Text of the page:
Prone to contemplation all my life, becoming a parent made me prod my memory even more, to try and remember, to reconstruct what it felt like; growing up with a handful of elder sisters and parents who were ‘normal.’ Now that we are on the threshold of a churn that will leave us with an unsolicited and uncomfortable ‘new normal’, even more so. For me, it was made of hot afternoons spent making faces in front of the giant desert cooler without being told to do something more useful, drinking green khus sherbet, playing with dolls as the pressure cooker whistled away and finding cold glasses of lassi and my mother’s smiling face waiting for us as we returned from school, sweaty but happy. Simplistic, blotchy smatterings of memories that weren’t very significant in any way but that made us feel content, carefree, cocooned and happy.
She suffered greatly because she didn’t speak out as loudly as she should have. She was one of the mildest, gentlest, kindest human beings I’ve ever had the privilege of having in my life.
Cut to the chaos of our times, where children navigate through the daily web of school, homework, activities, hobbies, playdates, preparatory classes and other social engagements. Sometimes this pace makes me anxious. I feel I’m doing a disservice to my daughter, by depriving her of free time, fresh air and blissful, childish insouciance, something I had plenty of. One can argue that times have changed and we can’t mollycoddle our children anymore but I think there is always scope to wiggle in some of the old stuff, the stuff that was my mother’ responsibility and she always ensured we were never lacking in any of it.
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My father served for 40 years as a very senior officer with the government. Though we were all daddy’s girls and doted on him, his consuming work life dictated that our mother shoulder the responsibility of all else including our wellbeing. I would love to say that she was an articulate, no nonsense feminist who always had her way in life setting a great example for us. But I can’t. She suffered greatly because she didn’t speak out as loudly as she should have. She was one of the mildest, gentlest, kindest human beings I’ve ever had the privilege of having in my life. A science and math gold medalist, a kathak and classical music visharad, a carpenter, a welder, a cook par excellence, a fixer of all things broken, including hearts, a magician, she could do it all. Without raising her voice, without raising a finger, without so much as a glare. In her quiet, sincere way, she managed to win hearts and stitch us all together into an unbreakable knot.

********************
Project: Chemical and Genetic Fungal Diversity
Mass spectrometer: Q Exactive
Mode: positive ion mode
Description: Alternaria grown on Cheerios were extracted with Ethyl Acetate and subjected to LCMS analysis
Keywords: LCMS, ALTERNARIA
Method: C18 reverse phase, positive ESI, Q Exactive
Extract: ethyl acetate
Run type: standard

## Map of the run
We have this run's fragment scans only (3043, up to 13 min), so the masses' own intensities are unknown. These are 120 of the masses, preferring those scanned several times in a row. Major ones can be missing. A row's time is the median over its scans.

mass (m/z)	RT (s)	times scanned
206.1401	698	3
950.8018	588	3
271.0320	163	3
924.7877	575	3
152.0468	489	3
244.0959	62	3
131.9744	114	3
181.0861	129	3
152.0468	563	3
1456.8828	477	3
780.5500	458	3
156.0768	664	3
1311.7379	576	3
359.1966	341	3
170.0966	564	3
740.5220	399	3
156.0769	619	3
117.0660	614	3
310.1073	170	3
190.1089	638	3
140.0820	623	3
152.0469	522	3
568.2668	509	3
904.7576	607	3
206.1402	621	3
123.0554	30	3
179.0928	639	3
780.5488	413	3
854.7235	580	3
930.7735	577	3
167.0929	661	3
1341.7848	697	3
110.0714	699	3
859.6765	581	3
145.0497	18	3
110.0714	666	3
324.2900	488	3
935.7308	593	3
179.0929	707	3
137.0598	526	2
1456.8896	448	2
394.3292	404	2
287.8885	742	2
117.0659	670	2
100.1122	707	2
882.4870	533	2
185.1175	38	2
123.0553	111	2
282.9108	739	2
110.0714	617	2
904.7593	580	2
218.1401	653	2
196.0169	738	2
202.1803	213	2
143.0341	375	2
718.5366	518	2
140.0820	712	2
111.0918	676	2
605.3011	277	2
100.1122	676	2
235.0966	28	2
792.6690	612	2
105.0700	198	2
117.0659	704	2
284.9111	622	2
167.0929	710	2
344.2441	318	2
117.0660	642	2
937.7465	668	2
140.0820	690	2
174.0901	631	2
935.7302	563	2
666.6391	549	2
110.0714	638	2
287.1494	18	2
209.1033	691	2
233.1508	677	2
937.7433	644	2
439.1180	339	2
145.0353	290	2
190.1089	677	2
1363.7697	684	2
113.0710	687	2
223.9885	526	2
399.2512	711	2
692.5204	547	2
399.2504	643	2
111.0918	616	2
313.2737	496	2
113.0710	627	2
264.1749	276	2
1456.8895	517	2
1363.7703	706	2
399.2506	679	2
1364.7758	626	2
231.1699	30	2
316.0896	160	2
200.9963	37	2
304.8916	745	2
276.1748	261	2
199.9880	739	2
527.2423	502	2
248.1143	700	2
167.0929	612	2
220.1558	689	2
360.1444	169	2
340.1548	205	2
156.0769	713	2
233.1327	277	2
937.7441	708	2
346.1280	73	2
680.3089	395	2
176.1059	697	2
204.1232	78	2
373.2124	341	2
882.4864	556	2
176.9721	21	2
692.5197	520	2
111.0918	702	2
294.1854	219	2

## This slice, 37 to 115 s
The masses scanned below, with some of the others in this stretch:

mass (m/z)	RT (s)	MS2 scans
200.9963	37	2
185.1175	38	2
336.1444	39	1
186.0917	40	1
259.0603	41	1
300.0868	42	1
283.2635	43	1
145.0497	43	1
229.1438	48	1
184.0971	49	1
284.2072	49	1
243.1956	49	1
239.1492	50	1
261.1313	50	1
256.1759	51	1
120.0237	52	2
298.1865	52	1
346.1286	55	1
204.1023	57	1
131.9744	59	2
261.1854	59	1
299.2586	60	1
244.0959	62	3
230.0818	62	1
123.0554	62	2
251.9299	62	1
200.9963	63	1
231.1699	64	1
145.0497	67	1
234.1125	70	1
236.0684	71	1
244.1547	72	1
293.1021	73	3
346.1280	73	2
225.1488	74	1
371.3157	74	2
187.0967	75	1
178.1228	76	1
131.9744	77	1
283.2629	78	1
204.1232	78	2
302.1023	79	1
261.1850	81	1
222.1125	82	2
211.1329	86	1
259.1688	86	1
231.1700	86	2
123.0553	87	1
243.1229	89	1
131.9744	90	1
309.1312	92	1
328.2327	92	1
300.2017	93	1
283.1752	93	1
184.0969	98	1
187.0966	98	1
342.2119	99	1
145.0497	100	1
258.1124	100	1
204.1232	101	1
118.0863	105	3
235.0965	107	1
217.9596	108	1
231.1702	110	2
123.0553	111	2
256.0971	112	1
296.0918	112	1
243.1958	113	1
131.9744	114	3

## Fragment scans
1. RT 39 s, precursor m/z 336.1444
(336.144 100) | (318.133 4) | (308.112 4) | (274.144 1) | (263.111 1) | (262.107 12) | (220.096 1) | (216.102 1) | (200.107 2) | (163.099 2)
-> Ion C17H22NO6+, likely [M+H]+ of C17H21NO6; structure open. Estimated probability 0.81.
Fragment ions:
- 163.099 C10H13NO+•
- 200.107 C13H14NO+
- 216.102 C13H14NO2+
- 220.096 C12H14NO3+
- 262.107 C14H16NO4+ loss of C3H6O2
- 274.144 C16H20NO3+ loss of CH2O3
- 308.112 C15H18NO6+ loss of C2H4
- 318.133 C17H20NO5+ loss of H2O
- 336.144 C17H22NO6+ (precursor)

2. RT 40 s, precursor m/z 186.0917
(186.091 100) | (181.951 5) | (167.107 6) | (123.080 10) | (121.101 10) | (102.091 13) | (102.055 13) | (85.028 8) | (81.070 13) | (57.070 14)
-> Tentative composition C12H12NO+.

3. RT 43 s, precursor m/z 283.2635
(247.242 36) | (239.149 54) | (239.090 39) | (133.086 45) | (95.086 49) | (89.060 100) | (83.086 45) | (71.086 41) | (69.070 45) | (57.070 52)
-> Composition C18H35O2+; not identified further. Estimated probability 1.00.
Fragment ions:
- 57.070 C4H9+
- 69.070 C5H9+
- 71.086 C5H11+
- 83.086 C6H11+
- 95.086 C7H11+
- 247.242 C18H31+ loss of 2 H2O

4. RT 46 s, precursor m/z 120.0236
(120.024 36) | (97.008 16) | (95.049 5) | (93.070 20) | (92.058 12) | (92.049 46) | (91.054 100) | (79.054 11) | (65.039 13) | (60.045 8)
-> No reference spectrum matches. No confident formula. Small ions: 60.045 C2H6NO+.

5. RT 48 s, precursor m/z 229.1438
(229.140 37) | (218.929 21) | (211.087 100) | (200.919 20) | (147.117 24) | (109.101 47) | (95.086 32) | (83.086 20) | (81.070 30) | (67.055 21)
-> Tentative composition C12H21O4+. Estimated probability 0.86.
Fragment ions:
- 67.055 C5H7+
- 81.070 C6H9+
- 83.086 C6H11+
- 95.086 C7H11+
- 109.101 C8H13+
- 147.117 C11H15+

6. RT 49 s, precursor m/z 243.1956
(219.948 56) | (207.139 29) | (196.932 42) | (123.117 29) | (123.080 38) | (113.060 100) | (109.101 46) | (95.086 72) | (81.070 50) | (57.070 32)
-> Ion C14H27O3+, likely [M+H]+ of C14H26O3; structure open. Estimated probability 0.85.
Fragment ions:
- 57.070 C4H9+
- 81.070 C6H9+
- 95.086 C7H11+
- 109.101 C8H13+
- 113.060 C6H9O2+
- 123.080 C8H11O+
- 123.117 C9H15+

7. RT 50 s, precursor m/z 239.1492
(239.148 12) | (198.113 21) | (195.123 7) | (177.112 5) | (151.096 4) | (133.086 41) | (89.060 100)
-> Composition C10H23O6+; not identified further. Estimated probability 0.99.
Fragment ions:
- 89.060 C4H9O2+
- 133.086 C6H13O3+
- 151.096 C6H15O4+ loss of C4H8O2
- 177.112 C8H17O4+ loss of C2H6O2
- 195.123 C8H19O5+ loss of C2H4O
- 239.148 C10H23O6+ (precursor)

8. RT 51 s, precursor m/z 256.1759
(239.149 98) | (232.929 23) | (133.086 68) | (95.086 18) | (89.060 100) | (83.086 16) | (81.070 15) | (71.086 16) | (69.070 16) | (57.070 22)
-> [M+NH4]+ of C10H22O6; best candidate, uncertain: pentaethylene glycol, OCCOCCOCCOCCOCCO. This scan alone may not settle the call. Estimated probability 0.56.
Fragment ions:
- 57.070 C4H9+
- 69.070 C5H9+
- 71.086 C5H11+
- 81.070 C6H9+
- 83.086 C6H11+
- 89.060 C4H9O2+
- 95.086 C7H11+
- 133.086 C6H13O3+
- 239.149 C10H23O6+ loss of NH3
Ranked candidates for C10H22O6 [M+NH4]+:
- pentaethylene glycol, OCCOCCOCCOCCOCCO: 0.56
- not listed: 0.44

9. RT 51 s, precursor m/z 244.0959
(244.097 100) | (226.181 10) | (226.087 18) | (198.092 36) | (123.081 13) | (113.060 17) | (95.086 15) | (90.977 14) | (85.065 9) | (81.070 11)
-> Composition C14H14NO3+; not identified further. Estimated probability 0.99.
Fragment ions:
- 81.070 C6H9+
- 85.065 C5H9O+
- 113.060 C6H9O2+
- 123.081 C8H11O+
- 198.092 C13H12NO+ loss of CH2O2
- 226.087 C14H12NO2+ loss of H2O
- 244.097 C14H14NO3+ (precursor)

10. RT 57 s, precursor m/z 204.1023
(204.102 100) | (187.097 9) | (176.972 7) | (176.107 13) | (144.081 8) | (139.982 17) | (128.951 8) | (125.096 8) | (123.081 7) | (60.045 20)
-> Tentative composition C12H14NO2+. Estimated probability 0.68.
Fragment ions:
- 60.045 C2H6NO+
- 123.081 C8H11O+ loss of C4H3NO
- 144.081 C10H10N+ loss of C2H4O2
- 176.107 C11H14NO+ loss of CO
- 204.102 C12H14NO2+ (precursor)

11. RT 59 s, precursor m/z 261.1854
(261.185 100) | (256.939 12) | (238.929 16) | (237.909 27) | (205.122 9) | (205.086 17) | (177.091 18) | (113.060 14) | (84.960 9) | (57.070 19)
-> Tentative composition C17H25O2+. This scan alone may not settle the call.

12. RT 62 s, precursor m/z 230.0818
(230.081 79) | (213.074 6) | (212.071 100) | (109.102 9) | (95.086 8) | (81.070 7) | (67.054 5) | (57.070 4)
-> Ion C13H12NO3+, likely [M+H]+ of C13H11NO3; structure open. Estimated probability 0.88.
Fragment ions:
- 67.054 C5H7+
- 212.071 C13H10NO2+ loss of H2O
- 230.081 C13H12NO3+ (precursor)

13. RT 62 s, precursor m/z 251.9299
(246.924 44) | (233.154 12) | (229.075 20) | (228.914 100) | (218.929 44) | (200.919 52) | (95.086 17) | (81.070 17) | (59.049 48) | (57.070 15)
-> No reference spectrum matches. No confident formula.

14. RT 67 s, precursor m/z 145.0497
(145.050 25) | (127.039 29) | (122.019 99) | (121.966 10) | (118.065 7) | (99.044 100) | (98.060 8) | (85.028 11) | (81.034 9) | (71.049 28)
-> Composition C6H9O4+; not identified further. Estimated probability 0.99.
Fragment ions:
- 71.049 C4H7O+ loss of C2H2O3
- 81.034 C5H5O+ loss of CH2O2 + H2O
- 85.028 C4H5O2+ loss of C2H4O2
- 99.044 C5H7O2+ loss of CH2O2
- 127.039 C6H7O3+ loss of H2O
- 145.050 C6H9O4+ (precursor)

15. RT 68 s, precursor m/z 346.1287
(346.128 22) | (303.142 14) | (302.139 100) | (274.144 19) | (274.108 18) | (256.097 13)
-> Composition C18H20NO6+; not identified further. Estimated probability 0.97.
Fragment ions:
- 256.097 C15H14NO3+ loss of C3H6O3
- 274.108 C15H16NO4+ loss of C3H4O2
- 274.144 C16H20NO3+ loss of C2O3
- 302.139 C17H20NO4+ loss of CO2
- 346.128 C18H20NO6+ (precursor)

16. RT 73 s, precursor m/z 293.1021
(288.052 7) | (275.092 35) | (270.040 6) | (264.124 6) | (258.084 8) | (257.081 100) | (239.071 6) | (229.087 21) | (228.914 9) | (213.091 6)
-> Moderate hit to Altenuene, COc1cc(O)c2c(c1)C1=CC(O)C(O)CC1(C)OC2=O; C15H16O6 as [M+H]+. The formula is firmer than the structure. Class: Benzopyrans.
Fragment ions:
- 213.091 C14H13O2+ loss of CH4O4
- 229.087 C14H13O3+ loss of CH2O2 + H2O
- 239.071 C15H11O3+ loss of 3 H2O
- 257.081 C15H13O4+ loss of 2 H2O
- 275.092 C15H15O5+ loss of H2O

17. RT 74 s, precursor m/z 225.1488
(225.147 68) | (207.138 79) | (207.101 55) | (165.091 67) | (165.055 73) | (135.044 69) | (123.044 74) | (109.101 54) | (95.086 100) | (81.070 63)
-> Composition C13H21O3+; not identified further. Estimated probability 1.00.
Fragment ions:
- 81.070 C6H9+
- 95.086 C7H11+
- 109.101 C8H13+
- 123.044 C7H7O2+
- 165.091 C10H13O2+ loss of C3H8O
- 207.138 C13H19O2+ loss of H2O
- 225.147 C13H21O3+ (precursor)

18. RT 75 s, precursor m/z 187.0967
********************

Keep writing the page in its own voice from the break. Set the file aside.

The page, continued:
When people ask me about our relationship, I find myself at a loss for words. How can you describe someone that is so incredibly woven into your fabric that you can’t tell where they end and you begin?
Once in a while, when I’m screaming my head off at my daughter (fine, I’m lying, quite often really!) I wonder what she was made of. With four daughters and a house to run, didn’t she ever feel the need to squish our necks, straighten us out, get some ‘me’ time, get some rest? In some infuriating situation, I try my level best to take a deep breath, calm down and channel her energy and her attitude into myself. While I am cut from the same cloth in many ways, I don’t possess an iota of the patience she did. Perhaps, being the constant gardener, provider and nurturer eventually took its toll years later as her body gave up and we lost her to the zealous talons of a degenerative disease.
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When people ask me about our relationship, I find myself at a loss for words. How can you describe someone that is so incredibly woven into your fabric that you can’t tell where they end and you begin? Her name meant ‘a flower’. And that’s what she meant to me. A precious, precious little flower who gave us life, then poured herself into all of us, filling us with meaning, substance, curiosity, intelligence, feeling, warmth, compassion, grace and beauty. All of it, with the fewest or words, the broadest of smiles and twinkling eyes. I see her in every word I write, pushing the ink in my pen, asking me to go on and I hope that one day I am able to become the sort of parent that makes my daughter feel even a fraction of what I feel for my mother. A commemorative day for mothers- which is really an injustice as we all deserve to be queens everyday- draws near, I don’t welcome it with foreboding, I try and fill my heart with strength, tenacity and love, her hallmarks, hoping that I will see her again, in every flower, every song, filling the deep blue sky. Happy Mother’s Day, to you and yours. Love, hug and hold on as tight as you can!
Photo by Jhon David on Unsplash
Richa S Mukherjee is a blogger and author. Her books are I Didn’t Expect to Be Expecting and Kanpur Khoofiya Pvt. Ltd. The views expressed are the author’s own.